Russia, US to fire up battle for LNG market share in Asia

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Dr Konstantin Simonov, National Energy Security Fund (Moscow) and Australia Russia Dialogue, presented a keynote address at the APPEA Conference in Perth on May, 15, 2017.

by Angela Macdonald-Smith, Australian Financial Review

Russia’s huge gas export ambitions and cheap costs set it up to snatch an increasing share of the Asian LNG market, beating both the United States and Australia on costs, according to a Russian energy expert.

But the claims by Konstantin Simonov, director of the National Energy Security fund in Moscow, were in part countered by Martin Houston, vice-chairman of emerging US-based LNG trader Tellurian Investments, who said the US would be “dangerously competitive” in the LNG market, able to supply at much lower costs than was being envisaged.

The jostling between the pair reflects a potential scenario set out by Dr Simonov in which Russia, Qatar, the US and Australia “cannibalise” each other as they slug it out for customers in Asia, the world’s biggest LNG market.

Dr Simonov, the first Russian speaker in the APPEA conference’s 57-year history, said potential gas development plans put Russia’s export capacity as high as a massive 130 million tonnes a year, but a more realistic figure was 70 million to 75 million tonnes a year of additional Russian exports over the next 15 years, given some plants wouldn’t be economic.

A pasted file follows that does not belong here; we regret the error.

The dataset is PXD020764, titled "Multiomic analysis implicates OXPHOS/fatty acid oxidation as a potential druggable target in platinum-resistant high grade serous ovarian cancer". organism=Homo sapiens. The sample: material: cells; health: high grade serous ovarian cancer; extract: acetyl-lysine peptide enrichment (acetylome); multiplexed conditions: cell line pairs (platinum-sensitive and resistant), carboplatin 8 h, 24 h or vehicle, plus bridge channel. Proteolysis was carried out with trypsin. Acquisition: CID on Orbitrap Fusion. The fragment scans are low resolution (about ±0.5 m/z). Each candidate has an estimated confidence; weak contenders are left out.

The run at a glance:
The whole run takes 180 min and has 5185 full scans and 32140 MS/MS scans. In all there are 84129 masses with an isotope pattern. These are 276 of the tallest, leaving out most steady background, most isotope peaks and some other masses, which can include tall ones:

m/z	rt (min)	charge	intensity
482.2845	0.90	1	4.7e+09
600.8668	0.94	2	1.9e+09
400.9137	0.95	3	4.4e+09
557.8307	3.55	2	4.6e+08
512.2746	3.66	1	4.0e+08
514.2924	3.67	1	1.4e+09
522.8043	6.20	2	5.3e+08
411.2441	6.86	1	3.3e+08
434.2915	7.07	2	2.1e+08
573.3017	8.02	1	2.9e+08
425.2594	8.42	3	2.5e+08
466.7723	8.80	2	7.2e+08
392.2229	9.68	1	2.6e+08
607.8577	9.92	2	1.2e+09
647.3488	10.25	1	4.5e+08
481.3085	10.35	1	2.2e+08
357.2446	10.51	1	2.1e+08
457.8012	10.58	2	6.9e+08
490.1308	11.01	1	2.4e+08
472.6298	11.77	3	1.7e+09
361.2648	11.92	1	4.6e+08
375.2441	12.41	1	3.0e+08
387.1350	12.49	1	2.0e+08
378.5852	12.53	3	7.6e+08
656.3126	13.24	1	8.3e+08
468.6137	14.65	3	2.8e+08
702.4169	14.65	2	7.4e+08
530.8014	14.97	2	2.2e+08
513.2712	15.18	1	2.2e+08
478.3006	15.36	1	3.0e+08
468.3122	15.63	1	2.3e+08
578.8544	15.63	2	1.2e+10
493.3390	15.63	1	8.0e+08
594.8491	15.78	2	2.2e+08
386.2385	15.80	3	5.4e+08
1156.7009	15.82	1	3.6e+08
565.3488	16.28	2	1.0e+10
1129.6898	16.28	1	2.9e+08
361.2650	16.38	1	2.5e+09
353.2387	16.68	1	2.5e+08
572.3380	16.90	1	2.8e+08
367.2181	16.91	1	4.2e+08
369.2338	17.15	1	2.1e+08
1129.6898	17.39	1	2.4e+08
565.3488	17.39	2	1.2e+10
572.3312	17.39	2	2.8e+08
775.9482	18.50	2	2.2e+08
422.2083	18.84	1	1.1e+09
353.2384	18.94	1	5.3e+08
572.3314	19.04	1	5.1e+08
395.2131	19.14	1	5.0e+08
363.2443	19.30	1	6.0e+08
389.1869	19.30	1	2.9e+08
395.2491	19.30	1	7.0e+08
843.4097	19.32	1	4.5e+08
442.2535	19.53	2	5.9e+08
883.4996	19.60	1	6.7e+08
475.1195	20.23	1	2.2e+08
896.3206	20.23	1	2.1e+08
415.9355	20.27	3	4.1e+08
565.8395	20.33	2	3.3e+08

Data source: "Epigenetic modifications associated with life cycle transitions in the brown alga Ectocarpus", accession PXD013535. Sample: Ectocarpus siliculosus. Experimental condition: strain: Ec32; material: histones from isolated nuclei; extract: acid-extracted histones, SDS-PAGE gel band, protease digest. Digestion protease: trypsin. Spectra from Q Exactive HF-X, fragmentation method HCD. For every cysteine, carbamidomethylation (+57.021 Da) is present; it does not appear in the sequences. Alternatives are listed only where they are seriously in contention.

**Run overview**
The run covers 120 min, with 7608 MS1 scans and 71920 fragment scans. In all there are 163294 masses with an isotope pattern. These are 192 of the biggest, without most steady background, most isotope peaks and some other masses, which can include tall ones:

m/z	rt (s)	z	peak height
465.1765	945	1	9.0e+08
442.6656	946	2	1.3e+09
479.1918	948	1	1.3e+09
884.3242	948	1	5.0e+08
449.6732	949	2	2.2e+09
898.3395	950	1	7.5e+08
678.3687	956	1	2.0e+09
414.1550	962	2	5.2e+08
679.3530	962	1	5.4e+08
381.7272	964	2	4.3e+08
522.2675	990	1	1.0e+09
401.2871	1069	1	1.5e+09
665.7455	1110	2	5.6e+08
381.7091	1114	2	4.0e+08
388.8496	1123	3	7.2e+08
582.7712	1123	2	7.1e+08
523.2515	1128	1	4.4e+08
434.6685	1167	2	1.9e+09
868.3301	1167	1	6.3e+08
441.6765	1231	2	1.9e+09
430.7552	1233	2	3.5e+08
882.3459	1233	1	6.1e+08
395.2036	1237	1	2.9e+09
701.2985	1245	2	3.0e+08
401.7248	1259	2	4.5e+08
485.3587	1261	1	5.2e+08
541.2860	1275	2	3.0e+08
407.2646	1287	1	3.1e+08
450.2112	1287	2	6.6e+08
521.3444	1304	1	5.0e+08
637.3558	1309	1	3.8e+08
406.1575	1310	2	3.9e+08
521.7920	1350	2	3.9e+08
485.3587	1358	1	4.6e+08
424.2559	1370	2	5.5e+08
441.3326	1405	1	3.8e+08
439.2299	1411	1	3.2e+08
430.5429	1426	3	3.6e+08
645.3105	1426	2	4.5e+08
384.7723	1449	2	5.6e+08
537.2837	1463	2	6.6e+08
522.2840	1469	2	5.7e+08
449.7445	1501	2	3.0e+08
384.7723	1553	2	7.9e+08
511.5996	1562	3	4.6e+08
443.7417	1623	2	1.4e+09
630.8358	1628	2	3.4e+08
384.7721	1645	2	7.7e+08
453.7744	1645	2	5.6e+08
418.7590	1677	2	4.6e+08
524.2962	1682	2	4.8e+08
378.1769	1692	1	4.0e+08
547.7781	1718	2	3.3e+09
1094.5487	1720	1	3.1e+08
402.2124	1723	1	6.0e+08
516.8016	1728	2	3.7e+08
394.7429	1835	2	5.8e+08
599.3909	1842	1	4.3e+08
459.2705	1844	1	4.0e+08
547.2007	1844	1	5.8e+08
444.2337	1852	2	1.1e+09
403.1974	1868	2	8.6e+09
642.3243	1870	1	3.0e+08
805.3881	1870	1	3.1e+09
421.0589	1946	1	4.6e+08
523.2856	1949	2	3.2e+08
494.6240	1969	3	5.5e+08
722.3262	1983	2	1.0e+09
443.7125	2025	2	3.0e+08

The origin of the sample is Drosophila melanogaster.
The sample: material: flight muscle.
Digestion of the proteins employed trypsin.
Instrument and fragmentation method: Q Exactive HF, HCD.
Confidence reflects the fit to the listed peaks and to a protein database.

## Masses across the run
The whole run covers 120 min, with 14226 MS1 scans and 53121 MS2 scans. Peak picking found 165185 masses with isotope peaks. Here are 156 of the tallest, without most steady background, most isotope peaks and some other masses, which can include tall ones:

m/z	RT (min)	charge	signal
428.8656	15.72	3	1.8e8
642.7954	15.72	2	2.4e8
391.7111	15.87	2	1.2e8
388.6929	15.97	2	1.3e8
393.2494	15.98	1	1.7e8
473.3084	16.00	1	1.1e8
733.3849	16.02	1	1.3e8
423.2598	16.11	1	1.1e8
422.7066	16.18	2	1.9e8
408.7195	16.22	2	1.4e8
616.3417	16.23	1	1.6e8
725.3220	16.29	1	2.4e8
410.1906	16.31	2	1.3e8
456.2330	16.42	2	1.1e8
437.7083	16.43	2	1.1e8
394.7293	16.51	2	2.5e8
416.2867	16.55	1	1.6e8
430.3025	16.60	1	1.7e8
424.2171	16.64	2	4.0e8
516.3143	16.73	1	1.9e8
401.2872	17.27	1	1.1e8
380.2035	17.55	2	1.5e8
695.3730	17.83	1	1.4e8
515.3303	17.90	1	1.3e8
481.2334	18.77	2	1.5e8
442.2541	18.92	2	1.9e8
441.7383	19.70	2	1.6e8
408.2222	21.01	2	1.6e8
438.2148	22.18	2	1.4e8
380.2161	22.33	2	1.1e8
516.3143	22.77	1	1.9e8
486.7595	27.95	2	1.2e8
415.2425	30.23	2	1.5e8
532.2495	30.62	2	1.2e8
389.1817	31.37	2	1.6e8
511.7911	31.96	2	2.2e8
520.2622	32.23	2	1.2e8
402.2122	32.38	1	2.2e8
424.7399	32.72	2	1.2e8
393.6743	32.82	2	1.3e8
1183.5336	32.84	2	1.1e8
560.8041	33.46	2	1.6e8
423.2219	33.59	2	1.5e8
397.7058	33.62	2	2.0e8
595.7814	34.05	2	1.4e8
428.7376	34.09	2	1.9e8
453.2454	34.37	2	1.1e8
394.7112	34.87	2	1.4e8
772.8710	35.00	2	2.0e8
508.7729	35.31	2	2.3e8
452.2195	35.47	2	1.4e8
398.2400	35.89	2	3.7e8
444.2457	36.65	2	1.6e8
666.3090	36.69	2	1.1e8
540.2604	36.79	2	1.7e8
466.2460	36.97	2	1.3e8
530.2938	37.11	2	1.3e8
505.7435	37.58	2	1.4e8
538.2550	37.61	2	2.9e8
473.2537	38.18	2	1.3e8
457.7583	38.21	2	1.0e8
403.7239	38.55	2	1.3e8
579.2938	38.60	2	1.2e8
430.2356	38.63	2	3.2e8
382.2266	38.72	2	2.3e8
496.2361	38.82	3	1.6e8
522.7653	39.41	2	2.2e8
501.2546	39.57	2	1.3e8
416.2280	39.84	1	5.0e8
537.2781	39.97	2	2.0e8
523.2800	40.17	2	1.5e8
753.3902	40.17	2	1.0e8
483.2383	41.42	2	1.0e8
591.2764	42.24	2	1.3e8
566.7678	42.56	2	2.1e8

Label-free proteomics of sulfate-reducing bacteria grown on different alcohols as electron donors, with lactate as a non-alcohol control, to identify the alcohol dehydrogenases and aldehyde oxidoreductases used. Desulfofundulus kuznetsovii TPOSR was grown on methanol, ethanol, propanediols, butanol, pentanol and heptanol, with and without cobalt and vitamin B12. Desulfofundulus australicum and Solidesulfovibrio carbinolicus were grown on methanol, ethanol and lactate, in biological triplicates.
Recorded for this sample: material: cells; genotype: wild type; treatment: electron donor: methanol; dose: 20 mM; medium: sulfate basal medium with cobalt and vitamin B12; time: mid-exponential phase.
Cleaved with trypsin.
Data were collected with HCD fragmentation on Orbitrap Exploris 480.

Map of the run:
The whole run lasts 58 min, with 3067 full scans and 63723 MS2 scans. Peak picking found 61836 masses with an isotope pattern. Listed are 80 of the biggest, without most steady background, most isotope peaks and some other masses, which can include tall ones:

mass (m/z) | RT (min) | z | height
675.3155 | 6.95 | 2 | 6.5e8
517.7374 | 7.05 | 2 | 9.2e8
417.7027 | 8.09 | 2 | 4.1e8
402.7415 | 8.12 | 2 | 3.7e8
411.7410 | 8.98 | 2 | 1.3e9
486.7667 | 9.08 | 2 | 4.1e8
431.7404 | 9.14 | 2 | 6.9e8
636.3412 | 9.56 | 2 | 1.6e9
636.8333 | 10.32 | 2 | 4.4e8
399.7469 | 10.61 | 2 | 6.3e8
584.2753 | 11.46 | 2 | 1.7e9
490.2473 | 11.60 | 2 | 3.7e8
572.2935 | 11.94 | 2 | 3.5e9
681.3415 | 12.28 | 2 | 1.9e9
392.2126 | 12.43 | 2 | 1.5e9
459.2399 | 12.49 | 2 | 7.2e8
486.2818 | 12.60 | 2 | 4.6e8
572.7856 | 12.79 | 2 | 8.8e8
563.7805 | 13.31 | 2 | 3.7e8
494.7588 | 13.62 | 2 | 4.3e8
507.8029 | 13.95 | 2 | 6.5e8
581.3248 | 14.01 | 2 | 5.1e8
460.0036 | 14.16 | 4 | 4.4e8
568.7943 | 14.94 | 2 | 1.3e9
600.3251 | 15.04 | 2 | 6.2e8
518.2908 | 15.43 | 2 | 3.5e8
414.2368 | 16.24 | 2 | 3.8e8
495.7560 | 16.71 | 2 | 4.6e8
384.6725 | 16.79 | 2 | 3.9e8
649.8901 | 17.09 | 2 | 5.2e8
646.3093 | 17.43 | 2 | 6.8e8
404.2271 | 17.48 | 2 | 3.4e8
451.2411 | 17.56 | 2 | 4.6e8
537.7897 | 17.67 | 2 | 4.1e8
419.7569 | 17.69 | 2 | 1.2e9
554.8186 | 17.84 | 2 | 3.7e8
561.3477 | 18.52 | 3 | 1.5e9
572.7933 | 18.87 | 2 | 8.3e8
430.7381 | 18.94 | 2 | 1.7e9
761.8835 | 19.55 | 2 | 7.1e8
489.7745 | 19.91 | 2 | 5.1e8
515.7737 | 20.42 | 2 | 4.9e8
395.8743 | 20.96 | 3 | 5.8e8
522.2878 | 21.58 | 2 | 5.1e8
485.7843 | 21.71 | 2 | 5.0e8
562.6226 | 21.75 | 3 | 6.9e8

“It’s a huge amount,” Dr Simonov said. “That is why it is an important question what will be the competition between Russian gas and Australian gas.”

“The main question is if we will see this scenario of cannibalism and gas battles between Russia, Australia, the United Sates and Qatar. The main question will be what will be the cost of production in these countries.”

Russia is set to launch its large new Yamal LNG venture this year, with potentially about half of the state-backed project’s 16.5 million tonnes a year of capacity likely to go to Asia, Dr Simonov said. An expansion of the producing Sakhalin project in eastern Russia is also likely to proceed as are new pipelines from Russia to China.

Dr Simonov said that on a capex per unit basis, the Power of Siberia pipeline under construction from Russia to China was “three times cheaper” than Australian LNG. He suggests Australia won’t be able to meet all its LNG contract delivery obligations due to project delays and low prices.

But Dr Simonov’s assertion that US LNG would be “very expensive” based on a US domestic gas price of $US3-$US3.50 per million British thermal units was rejected by Mr Houston, a former chief operating officer at BG Group. Mr Houston said the model of basing US LNG prices on the Henry Hub price plus costs would be transformed by the emergence of a huge volume of “zero-cost” gas from the Permian Basin where gas is produced as a by-product alongside oil.

Mr Houston said Tellurian’s Driftwood project would be able to get gas “on the boat” in Louisiana at just under $US2.50 per MMBTU, well below the Henry Hub price.

“That makes us dangerously competitive and able to access a market which is clearly going to have steep and deep price volatility going forward both in winter and summer,” he said.

President Trump’s supportive policies for the LNG industry and firm endorsement of trade with China would provide further impetus for US exports, Mr Houston added.